Look at all the breakthrough’s we have experienced as a people, and ask yourself if those were led by realists, focusing on what is “realistic”, or by optimists, hoping for the realization of a dream.  Would we have ever walked on the moon?  Would we have ever flown at all?  Would we be able to peer millions of light years into space?  Would we have the miracles of medicine that we have today?  Would we have computers that can process unthinkable amounts of data in unthinkable amounts of time and that can form a vast global, interconnected network on which any person, anywhere can start a blog and talk to the world?  Would we have any of the rich media sources we have now?   The list could go on indefinitely.

None of these would be possible without the pricelessly propelling power of hope.  Hope brings dreams to reality.  Hope makes the impossible, possible.

If so many miracles are made reality by simply choosing to hope, what kind of changes would be possible in your life if you too, decided to see it not for what it is, but for what it could be?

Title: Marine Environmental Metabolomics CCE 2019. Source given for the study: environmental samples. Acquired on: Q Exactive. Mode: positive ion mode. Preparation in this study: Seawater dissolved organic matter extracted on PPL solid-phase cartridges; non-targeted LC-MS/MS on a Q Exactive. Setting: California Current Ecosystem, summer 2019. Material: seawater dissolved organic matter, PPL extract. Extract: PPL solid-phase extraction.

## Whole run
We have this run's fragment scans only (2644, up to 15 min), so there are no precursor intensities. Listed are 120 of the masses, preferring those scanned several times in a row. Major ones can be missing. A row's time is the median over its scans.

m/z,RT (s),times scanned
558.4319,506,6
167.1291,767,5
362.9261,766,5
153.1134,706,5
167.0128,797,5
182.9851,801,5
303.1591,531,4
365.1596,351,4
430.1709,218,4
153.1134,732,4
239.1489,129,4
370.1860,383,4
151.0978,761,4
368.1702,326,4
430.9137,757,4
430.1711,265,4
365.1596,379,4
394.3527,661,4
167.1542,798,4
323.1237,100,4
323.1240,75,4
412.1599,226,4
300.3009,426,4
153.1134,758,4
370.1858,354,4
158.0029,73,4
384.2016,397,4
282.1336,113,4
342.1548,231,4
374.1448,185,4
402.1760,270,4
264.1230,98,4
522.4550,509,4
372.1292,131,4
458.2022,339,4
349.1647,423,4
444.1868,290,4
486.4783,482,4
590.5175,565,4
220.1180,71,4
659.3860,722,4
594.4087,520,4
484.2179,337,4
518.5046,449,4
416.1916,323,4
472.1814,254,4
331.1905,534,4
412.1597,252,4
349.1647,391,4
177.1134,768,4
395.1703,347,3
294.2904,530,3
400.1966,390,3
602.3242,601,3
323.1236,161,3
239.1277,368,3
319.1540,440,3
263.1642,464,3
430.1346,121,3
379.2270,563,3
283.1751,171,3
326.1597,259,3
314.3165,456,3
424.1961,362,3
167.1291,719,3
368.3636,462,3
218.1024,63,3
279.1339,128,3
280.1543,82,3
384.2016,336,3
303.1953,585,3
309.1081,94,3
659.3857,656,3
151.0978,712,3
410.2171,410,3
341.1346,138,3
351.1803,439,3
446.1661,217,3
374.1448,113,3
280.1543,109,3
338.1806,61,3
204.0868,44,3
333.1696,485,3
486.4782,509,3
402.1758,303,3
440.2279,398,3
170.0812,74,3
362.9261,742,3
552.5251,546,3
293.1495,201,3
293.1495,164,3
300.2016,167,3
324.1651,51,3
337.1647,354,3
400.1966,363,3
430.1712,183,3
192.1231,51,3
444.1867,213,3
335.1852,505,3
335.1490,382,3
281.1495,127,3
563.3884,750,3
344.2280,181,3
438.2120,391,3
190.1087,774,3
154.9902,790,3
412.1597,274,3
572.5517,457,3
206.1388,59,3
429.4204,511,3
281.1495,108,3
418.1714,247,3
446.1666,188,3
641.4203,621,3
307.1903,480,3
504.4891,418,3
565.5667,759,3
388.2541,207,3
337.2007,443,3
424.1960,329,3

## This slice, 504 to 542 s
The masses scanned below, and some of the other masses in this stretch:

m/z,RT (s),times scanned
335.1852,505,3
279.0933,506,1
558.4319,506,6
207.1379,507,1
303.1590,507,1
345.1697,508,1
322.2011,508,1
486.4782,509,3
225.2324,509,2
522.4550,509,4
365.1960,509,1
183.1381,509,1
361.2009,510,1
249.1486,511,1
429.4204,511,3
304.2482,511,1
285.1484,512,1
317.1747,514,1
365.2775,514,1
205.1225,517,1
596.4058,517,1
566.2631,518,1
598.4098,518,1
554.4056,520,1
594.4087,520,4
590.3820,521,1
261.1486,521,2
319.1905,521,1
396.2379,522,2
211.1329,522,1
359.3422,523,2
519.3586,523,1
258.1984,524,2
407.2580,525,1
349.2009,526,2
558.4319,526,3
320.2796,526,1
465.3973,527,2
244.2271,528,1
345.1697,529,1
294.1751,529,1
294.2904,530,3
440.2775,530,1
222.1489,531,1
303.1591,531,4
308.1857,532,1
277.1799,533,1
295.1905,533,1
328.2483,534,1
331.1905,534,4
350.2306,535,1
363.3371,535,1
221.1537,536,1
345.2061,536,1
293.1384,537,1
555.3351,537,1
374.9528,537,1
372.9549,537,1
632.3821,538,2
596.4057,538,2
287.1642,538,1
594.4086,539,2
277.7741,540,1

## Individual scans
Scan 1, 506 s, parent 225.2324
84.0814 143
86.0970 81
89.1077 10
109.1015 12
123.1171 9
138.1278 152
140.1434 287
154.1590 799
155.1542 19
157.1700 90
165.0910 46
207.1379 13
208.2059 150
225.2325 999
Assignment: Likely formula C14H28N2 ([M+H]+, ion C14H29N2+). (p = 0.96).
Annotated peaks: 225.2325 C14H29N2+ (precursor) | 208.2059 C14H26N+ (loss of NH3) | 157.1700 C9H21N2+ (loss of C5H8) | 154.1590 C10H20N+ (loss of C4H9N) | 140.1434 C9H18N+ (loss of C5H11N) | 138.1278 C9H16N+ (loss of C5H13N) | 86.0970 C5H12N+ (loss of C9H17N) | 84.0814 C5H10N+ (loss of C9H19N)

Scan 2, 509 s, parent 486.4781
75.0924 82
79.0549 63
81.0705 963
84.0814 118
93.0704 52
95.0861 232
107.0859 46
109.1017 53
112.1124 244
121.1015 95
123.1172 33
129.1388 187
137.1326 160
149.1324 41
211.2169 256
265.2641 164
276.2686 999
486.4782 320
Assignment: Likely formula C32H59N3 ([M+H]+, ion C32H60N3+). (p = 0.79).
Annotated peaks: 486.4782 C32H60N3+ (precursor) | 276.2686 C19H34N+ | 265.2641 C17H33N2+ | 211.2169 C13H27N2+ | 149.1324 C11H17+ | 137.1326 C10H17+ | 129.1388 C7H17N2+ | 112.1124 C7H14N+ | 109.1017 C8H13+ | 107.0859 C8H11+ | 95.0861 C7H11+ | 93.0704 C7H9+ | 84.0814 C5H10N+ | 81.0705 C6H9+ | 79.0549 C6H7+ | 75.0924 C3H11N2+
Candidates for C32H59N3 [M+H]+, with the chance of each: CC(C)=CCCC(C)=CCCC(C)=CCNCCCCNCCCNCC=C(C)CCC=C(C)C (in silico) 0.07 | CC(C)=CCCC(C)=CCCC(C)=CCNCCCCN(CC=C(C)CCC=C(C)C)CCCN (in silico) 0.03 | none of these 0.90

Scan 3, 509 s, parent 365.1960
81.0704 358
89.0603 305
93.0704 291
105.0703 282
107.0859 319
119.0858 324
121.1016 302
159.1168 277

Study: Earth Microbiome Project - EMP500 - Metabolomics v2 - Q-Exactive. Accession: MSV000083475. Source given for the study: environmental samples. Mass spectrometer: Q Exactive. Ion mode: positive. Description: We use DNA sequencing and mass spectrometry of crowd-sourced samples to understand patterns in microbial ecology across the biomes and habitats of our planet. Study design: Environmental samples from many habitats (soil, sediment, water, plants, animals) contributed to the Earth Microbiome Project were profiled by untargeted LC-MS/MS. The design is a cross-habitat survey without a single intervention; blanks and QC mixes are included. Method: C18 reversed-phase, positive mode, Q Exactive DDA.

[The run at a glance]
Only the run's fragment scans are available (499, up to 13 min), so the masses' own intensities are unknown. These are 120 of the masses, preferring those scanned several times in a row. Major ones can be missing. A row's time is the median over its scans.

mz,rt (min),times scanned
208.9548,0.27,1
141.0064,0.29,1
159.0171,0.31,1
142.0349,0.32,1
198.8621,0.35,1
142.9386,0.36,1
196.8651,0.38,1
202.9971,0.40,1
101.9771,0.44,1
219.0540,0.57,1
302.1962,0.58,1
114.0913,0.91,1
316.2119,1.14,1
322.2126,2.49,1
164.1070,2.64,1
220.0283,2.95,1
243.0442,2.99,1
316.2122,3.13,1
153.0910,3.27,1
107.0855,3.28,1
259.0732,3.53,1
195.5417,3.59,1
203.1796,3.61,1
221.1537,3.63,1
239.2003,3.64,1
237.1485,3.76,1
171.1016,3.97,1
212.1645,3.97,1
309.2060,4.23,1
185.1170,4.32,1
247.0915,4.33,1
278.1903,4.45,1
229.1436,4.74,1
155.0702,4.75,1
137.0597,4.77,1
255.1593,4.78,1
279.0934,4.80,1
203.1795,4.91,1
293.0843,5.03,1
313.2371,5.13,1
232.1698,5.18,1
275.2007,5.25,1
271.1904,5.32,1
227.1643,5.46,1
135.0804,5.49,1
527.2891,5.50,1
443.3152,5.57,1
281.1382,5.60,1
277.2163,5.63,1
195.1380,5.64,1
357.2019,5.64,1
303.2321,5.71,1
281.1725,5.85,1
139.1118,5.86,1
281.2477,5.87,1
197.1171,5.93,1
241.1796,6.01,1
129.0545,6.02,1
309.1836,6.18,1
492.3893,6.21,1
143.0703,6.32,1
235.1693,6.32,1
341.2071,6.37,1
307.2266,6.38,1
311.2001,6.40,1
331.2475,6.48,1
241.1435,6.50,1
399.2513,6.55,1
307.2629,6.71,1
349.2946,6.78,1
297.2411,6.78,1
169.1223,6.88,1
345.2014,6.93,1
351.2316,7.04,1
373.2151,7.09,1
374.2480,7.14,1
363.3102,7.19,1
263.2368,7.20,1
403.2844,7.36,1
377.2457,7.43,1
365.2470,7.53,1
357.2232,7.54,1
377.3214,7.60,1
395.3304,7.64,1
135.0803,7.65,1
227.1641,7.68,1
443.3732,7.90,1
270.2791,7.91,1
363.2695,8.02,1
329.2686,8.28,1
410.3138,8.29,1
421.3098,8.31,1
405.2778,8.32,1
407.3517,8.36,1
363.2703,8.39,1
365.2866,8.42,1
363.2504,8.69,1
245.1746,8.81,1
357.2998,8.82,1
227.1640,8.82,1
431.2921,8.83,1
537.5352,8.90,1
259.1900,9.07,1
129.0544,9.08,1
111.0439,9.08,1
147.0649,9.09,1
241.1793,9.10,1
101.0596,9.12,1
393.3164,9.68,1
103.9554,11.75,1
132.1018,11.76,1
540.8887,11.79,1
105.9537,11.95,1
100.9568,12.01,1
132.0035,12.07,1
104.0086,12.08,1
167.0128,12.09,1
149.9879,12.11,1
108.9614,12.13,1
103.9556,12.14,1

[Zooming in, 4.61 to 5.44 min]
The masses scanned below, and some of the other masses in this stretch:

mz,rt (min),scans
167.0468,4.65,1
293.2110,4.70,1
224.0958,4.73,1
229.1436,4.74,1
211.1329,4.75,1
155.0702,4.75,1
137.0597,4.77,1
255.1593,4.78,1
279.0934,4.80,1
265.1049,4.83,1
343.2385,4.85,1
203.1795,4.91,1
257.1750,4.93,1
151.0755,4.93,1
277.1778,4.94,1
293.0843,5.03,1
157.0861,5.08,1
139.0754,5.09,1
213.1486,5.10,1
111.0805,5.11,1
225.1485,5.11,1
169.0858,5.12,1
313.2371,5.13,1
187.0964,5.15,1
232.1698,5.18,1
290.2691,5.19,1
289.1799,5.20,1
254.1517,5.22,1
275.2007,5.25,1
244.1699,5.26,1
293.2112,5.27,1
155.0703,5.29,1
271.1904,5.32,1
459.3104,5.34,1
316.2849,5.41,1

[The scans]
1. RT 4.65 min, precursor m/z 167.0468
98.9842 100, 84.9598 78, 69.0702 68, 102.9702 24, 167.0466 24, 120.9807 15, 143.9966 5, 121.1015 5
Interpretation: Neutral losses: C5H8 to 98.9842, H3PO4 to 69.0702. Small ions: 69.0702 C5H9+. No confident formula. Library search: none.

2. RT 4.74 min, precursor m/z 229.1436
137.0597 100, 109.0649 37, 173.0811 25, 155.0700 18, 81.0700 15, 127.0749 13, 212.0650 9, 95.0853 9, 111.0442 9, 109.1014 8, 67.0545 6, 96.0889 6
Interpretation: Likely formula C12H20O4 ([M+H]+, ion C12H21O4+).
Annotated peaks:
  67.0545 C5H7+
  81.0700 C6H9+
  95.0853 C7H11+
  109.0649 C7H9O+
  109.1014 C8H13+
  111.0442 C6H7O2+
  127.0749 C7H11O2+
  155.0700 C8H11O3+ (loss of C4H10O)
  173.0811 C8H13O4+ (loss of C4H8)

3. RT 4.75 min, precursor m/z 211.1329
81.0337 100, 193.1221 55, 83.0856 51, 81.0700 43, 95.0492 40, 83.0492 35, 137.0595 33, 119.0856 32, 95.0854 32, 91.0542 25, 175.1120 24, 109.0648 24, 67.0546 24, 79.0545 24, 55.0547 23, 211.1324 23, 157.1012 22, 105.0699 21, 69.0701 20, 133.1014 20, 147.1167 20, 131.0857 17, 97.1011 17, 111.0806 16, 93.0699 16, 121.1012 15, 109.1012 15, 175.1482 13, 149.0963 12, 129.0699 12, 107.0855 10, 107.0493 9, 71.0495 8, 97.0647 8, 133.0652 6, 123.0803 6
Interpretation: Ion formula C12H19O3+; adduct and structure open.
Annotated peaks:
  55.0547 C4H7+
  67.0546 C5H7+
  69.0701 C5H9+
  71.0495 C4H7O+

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Margaret added a poem to the comments over on the “That’s not my job” post (with the funny images of prime examples of this pervasive mindset).  I thought it warrented it’s own post.  Thanks Margaret

That’s Not My Job
By Author Unknown

This is a story told about four people named, Somebody, Everybody, Anybody and Nobody.

There was one important job to be done.

Everybody was sure that Somebody would do it, but Nobody did it. Somebody got angry about it because it was Everybody’s job. Everybody thought Anybody could do it. Nobody realized that Everybody wouldn’t do it.

It ended up that Everybody blamed Somebody when Nobody did what Anybody could have done.

P.S.  If anybody knows the author of this poem, please let me know so I can give them due credit.  They deserve it.